The race is a huge spectacle that draws tourists to the city every year for a chance to see it. The race occurs in the city centre, covering less than a mile of track. Though short, the track is not easy, as it’s filled with challenging sharp turns that deliver an overall sense of drama and excitement. It has fewer rules and expectations than other major horse events, and jockeys must perform the race without a saddle.

Royal Ascot (Berkshire, UK)

The Royal Ascot is a formal annual event that occurs in June and spans over five days. The races happen at the Ascot Racecourse, founded in 1711 by Queen Anne, and the event has been held annually since 1911. Each day of the Royal Ascot begins with a horse-drawn royal procession.

This connection to the royal family draws the rich and the famous to this event, all dressed to the nines and often wearing hats that garner as much attention as the races themselves. 

Epsom Derby (Surrey, UK)

The Epsom Derby occurs each year on the first Saturday of June at the Epsom Downs Racecourse. Like the Prix de l’Arc de Triomphe, it’s a flat race that spans a one-and-a-half-mile track. The race takes place on grass or turf.

Races at the Epsom Downs Racecourse have occurred since 1661, and patrons of these early races were inspired to start the Epsom Derby in 1779. In May of the following year, the first Epsom Derby took place. Since then, it has been an annual event that’s highly attended, even in the face of animal rights protestors who have concerns over the treatment of the animals.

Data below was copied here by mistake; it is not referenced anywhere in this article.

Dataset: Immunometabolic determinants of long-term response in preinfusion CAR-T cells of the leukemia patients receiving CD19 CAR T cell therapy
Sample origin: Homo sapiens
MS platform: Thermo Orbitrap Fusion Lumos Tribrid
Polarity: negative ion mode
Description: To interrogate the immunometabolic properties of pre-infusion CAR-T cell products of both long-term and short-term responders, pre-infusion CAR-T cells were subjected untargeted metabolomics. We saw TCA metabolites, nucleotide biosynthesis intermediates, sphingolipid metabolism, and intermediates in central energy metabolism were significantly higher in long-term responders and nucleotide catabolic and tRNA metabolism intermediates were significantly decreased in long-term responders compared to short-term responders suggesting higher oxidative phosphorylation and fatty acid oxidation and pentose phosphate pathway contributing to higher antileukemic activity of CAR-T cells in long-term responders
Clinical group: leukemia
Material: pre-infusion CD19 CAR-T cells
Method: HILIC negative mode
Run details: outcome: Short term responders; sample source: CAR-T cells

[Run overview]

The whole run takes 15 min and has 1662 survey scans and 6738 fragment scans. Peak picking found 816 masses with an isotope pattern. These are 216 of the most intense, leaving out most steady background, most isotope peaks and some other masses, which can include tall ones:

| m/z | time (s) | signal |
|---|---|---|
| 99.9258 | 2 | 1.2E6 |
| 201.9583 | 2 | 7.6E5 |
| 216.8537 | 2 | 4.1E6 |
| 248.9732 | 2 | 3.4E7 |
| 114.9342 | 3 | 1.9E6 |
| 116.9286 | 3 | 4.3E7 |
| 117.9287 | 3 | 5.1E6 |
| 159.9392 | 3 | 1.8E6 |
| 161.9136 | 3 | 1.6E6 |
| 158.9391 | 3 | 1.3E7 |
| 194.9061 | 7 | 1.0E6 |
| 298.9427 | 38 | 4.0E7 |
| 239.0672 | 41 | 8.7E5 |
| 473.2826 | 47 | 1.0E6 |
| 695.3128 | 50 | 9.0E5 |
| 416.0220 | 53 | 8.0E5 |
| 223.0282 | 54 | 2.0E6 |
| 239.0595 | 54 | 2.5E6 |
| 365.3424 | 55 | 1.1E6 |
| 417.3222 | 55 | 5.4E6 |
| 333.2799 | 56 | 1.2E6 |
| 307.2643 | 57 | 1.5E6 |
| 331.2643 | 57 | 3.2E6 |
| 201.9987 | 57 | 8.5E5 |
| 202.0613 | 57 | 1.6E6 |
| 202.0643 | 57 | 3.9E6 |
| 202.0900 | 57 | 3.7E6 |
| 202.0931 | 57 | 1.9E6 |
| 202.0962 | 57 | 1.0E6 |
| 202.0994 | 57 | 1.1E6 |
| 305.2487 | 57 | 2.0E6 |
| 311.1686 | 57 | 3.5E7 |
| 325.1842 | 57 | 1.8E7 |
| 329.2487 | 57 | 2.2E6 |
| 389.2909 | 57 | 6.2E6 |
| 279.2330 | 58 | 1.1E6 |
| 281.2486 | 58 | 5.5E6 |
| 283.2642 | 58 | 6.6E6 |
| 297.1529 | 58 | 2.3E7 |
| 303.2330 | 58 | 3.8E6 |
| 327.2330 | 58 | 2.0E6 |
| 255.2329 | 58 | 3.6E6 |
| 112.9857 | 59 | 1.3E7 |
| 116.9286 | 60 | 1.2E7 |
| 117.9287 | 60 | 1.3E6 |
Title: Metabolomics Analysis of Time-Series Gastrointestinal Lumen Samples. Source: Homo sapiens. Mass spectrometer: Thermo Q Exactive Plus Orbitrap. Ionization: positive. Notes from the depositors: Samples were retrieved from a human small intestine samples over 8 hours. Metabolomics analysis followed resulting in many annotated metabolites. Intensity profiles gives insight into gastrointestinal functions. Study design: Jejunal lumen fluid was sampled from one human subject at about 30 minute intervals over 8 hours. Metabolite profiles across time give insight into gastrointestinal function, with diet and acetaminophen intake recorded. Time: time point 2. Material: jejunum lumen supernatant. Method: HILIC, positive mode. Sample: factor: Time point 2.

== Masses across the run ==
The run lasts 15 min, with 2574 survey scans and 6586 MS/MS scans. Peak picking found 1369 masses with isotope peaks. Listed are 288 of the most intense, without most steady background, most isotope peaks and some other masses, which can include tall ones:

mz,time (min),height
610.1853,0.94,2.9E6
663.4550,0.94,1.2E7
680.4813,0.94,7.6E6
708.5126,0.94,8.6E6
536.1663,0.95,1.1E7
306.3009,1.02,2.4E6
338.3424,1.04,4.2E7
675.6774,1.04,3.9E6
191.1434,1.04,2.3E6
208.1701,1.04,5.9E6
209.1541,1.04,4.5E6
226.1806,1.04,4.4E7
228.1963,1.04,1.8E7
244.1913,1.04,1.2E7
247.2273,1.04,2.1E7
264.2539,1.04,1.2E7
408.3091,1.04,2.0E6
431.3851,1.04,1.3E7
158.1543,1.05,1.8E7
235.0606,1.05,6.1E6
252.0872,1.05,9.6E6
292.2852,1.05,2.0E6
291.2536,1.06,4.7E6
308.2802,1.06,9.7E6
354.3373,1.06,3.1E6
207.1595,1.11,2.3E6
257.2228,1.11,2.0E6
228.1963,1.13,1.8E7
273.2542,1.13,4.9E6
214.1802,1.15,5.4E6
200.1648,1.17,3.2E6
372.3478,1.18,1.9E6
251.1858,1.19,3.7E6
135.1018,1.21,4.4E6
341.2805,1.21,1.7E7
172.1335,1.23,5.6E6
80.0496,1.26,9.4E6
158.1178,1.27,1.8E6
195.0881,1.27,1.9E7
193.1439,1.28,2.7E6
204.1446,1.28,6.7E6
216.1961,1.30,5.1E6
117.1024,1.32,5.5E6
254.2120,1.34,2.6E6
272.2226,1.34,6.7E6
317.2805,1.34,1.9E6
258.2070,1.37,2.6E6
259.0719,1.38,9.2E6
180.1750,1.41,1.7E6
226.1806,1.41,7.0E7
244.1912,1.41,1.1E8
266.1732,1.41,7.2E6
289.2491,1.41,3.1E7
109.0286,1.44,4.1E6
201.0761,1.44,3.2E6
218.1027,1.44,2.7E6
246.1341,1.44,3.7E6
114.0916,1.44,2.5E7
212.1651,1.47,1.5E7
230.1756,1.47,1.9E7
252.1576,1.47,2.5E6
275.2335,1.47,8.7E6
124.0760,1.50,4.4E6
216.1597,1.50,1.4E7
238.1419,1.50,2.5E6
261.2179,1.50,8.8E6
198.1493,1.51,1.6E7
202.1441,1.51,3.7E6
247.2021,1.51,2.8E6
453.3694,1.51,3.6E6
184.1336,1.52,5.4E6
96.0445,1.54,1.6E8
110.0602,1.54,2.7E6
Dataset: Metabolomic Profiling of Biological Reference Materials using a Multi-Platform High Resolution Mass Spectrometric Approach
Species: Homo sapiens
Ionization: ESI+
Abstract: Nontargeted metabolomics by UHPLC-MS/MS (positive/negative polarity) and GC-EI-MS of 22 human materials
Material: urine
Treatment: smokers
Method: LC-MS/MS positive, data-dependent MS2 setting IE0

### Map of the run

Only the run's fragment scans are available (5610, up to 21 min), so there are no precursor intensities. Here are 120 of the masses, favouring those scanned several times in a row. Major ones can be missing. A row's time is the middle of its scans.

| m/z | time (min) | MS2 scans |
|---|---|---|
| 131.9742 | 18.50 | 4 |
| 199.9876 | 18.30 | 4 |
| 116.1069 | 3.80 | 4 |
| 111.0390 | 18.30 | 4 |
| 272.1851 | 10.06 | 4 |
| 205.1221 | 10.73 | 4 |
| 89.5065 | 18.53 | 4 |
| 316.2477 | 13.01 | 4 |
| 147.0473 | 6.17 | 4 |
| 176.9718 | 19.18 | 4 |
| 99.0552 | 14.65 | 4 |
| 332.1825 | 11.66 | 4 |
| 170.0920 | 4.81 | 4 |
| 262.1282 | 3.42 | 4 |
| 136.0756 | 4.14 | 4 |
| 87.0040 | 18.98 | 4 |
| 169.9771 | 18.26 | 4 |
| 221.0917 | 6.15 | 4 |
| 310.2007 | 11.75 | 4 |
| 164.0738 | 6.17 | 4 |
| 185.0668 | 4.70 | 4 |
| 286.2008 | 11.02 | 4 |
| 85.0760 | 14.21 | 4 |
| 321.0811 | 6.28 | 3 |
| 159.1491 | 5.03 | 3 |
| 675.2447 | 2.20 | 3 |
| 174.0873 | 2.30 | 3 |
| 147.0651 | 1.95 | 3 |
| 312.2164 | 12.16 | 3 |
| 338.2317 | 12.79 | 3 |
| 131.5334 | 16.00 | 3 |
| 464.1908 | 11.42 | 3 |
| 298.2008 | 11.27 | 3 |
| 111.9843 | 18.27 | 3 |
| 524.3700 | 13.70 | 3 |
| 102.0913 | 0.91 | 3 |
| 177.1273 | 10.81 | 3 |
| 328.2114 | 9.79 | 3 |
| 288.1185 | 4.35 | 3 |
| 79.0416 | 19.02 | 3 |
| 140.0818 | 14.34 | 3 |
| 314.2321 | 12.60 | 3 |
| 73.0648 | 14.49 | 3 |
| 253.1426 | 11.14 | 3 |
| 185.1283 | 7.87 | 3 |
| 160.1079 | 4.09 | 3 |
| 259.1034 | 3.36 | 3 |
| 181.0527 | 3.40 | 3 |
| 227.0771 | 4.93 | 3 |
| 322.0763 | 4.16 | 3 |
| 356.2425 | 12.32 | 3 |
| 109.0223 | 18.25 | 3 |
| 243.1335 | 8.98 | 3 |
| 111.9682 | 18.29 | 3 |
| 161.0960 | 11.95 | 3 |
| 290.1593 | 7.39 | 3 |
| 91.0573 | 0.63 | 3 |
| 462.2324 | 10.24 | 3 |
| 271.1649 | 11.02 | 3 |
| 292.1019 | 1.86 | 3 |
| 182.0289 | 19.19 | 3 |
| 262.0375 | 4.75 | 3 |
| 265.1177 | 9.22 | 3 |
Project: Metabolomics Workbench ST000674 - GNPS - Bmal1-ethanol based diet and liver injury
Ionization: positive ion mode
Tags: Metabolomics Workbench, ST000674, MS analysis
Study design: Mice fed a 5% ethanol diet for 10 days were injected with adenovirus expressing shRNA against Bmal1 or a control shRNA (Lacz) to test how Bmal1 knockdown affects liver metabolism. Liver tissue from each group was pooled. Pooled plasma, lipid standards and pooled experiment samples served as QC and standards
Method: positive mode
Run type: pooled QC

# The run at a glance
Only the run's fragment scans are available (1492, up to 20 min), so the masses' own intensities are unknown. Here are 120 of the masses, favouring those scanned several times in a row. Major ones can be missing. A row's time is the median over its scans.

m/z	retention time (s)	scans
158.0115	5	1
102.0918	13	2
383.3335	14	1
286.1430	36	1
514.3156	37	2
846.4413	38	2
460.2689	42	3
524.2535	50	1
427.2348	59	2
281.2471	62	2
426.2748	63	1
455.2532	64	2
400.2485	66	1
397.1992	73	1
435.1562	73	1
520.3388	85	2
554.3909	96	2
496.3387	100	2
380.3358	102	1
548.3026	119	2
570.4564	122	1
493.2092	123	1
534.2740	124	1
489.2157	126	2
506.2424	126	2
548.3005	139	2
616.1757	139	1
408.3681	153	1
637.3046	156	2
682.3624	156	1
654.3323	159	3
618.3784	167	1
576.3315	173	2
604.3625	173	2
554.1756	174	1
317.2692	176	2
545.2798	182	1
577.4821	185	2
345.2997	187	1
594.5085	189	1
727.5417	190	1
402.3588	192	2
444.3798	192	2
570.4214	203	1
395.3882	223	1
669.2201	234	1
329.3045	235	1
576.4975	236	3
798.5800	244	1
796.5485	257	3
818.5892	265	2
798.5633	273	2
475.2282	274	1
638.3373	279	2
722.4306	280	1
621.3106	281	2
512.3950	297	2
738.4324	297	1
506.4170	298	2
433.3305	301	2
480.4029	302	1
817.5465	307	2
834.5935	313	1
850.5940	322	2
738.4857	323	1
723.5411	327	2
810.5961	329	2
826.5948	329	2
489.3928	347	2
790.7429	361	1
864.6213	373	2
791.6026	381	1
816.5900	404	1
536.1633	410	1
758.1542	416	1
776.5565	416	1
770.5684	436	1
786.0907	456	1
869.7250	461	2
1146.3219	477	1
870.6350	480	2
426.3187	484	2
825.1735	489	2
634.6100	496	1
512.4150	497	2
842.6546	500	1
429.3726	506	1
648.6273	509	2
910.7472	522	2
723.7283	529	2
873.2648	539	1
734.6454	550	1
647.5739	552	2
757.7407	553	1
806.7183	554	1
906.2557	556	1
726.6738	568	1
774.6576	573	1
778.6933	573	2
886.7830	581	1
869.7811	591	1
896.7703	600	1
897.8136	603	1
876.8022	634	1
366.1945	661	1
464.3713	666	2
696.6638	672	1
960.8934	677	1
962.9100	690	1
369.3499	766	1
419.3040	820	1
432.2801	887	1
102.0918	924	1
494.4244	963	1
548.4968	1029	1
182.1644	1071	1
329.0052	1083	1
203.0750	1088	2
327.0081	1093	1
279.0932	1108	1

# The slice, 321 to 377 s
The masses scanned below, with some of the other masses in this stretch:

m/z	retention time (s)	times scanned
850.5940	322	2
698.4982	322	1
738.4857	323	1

The Irish Derby (Kildare, Ireland)

The Irish Derby has a long history, with its first race occurring in 1866. The event is held at the Curragh Racecourses in late June or early July. Like the Epsom Derby and Prix de l’Arc de Triomphe, it’s a one-and-a-half-mile flat racecourse. The event has similar race rules and regulations as the Epsom Derby. Because of this and the fact that the horse racing events are held about a month apart, there is a lot of overlap between competitors at the Irish Derby and the Epsom Derby.

Joining in On the Excitement

For many, horseracing events are more than sport and competition; they’re an experience steeped in history, pomp, and circumstance. Because of this reputation, most of these world-famous races now draw spectators worldwide who want to experience the sophistication and excitement for themselves. Many of the races have also grown in scale into events and experiences that extend beyond the races to encompass festivities like live entertainment and parades.

Though they draw many spectators to the tracks, the events themselves can be enjoyed from the comfort of home — meaning anyone can join in on the excitement the events create or even participate in betting on them. But just like it’s important to read a review by BonusFinder UK before signing up with an online casino, make sure you only use reputable online sports books.